Unintended bolus of medication if infused at speed from residual space in giving set
Through its core work to review recorded patient safety events, the National Patient Safety Team identified a report outlining the possibility for delivery of an unintended bolus of intravenous medication.
A patient was given a fluid infusion at the end of their surgical procedure using the same intravenous (IV) line that had been used earlier to administer potassium. The patient experienced a cardiac arrest when the residual potassium within the IV line was pushed through as an unintended bolus when the fluid administration commenced.
If the same IV line is used to administer subsequent infusions there is a risk of a bolus effect from any residual medicine in the infusion set, especially if the second infusion is given more quickly than the first.
The team asked the National Infusion and Vascular Access Society (NIVAS) to include information in the revised NIVAS Infusion flushing guideline specifying that to avoid this risk, clinical staff should either change the IV set or ensure the rate of administration of a flush or subsequent infusion is the same as the rate of administration of the medicine.
We subsequently promoted the published NIVAS guidance with the National Association of Medical Device Educators and Trainers (NAMDET) with a request that NAMDET highlight this particular concern as part of their training and education remit.
About our patient safety review and response work
The recording and central collection of patient safety events to support learning and improvement is fundamental to improving patient safety across all parts of NHS healthcare. The National Patient Safety Team identify new or under recognised patient safety risks, which are often not obvious at a local level. It does this through its core work to review patients safety events recorded on national systems, such as the National Reporting and Learning System (NRLS), the new Learn from Patient Safety Events service (LFPSE), and other sources.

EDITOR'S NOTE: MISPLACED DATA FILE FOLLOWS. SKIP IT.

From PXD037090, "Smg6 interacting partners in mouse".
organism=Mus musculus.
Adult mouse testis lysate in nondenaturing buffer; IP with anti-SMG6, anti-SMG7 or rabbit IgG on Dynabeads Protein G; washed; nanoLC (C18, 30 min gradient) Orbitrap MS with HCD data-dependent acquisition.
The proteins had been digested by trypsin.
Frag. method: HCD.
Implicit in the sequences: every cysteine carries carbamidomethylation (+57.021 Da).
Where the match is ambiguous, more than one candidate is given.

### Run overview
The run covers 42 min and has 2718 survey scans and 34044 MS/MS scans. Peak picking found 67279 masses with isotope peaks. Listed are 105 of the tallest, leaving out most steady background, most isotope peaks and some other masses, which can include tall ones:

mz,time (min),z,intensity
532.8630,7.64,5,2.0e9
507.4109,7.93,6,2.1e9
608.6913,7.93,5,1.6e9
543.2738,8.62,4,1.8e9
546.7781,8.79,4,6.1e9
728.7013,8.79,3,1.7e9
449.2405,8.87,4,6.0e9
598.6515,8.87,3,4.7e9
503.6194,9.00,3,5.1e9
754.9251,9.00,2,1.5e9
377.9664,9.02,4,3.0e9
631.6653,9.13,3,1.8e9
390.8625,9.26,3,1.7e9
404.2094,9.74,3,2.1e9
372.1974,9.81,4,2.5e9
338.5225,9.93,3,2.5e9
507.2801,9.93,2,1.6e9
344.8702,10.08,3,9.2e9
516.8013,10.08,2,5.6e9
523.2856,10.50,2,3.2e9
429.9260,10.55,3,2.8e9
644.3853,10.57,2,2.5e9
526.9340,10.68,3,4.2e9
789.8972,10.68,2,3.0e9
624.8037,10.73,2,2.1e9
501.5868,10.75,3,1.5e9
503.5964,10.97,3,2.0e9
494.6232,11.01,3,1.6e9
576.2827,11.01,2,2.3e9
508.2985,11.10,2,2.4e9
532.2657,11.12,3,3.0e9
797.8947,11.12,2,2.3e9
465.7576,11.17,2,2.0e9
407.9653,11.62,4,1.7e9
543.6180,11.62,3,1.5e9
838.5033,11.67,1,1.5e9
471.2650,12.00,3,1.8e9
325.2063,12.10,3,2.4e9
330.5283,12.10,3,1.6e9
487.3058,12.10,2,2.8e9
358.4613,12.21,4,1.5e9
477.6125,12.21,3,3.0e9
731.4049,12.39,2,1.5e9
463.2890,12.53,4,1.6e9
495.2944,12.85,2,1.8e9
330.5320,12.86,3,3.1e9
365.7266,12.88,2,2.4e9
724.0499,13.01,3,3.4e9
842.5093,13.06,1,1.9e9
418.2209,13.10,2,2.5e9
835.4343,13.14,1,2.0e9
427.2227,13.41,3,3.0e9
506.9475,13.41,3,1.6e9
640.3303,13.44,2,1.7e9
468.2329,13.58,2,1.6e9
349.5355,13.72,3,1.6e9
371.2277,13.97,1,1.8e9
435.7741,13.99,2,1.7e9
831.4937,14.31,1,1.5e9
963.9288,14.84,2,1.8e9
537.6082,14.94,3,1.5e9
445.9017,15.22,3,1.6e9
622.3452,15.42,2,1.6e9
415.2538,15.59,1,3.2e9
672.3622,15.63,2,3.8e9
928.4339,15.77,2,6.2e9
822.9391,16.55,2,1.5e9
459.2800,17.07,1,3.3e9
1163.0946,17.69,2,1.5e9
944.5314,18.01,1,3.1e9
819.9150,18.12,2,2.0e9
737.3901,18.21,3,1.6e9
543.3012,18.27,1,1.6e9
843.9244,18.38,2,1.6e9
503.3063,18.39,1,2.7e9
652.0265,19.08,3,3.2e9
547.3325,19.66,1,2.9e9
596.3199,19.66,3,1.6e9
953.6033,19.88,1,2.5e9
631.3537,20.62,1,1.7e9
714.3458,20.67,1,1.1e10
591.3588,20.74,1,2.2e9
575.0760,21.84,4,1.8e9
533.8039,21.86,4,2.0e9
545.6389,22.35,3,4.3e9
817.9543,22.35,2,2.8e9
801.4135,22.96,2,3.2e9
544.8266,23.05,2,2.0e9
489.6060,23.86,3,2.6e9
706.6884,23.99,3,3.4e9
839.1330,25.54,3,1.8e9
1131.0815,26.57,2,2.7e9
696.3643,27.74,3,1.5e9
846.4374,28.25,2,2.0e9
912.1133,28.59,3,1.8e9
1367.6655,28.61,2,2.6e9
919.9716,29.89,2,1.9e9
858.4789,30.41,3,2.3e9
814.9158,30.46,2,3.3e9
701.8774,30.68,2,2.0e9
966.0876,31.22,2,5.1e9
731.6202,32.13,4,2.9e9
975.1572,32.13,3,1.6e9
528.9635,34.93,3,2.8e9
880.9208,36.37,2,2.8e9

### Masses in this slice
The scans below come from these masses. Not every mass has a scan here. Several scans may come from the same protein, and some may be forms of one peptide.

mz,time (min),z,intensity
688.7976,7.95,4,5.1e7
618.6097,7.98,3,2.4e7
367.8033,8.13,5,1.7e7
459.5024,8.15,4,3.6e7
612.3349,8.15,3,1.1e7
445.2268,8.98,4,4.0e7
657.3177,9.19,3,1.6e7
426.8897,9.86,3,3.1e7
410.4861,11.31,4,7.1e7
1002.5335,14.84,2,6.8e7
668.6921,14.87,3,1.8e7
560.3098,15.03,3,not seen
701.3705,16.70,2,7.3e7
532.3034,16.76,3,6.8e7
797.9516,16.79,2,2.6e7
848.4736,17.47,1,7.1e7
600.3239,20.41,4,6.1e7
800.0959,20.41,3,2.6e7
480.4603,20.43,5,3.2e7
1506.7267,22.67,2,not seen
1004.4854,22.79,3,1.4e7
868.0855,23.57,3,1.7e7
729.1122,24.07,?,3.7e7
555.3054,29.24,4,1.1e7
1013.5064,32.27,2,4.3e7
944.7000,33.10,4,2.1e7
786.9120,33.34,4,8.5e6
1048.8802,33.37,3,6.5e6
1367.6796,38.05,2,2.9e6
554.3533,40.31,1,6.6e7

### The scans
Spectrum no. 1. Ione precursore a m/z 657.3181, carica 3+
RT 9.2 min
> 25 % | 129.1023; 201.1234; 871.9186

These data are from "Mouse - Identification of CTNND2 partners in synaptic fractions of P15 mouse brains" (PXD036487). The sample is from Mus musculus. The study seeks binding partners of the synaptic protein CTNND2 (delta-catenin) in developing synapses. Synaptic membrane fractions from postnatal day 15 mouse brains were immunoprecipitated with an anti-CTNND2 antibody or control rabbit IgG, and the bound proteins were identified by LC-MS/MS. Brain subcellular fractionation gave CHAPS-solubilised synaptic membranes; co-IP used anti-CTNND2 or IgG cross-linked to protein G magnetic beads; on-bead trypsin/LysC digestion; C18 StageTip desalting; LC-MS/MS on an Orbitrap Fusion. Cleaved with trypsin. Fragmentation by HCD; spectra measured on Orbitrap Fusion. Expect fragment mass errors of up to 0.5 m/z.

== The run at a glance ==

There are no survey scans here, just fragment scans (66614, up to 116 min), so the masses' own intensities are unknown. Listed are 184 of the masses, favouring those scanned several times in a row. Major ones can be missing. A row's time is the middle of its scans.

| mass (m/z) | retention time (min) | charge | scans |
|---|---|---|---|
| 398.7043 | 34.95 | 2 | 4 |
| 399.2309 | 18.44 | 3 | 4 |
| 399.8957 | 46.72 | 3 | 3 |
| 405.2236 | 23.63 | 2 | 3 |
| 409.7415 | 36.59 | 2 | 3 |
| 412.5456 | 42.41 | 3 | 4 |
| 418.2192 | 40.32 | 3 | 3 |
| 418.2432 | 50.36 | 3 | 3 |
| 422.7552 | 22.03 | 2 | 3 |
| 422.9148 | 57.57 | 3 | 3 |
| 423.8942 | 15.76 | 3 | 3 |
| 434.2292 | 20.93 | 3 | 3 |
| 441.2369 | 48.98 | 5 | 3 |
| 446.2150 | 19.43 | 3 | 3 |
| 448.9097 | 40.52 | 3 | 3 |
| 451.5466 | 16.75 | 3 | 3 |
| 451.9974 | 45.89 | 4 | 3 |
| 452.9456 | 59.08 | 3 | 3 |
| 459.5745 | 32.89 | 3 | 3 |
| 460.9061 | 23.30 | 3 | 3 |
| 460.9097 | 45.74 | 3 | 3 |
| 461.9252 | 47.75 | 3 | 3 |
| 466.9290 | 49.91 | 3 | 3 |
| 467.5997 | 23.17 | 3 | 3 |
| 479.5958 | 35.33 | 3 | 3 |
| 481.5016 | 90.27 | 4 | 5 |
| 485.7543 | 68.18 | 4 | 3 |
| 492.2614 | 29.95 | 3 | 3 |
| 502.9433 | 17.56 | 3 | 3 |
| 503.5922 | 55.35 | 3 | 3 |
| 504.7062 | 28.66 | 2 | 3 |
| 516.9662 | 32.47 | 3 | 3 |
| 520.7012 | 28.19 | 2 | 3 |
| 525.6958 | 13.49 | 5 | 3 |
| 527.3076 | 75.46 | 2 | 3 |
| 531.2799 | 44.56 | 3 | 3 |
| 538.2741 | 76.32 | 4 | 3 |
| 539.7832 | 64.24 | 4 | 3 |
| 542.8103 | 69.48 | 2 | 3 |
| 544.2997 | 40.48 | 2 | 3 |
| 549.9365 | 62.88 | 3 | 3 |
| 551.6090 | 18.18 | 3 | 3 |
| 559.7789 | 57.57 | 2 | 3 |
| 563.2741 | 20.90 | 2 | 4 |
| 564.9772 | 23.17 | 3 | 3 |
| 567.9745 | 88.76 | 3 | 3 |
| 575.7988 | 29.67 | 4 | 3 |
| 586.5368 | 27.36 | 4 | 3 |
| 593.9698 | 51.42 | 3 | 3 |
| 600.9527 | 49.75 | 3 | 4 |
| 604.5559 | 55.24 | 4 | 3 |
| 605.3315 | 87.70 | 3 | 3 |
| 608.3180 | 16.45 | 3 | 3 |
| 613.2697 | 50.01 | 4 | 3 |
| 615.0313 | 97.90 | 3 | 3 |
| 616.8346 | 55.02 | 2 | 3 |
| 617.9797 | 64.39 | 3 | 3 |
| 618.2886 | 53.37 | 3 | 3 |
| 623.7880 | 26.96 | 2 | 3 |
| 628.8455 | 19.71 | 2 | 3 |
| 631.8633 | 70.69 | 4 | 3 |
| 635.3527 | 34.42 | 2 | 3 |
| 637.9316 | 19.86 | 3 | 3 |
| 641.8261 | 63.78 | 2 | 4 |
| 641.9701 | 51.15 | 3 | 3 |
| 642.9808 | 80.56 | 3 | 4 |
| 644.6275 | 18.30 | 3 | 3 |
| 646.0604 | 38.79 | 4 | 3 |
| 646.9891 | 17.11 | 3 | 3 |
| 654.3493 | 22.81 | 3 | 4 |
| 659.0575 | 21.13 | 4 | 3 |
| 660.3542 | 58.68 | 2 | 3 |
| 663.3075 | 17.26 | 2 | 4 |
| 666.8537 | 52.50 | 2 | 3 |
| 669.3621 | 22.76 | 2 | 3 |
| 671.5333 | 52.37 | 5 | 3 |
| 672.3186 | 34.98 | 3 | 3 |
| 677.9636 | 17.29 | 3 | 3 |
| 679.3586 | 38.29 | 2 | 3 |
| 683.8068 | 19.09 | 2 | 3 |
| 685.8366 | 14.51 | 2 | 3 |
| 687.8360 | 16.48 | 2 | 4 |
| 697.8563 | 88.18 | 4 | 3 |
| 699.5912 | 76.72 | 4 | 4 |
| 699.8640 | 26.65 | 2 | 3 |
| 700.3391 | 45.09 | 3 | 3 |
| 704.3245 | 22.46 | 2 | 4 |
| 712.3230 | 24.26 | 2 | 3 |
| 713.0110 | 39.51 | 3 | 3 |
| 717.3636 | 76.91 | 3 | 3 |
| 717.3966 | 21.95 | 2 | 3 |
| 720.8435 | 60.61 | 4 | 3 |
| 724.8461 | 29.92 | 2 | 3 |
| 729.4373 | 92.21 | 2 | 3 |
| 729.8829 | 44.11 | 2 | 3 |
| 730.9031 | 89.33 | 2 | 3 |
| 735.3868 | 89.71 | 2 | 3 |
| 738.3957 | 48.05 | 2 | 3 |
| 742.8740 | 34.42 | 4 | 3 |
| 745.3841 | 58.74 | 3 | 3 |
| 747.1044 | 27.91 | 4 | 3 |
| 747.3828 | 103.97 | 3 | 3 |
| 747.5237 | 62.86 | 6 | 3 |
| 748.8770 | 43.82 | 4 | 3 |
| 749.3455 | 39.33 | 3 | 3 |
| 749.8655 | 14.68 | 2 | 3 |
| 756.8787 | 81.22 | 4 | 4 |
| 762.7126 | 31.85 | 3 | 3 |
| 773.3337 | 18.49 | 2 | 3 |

In response to any newly identified risks, we develop advice and guidance, such as National Patient Safety Alerts, or work directly with partners as in the example above, to support providers across the NHS to take the necessary action to keep patients safe.
You can find out more about our processes for identifying new and under recognised patient safety issues on our using patient safety events data to keep patients safe and reviewing patient safety events and developing advice and guidance web pages.
You can also find more case studies providing examples of this work on our case study page.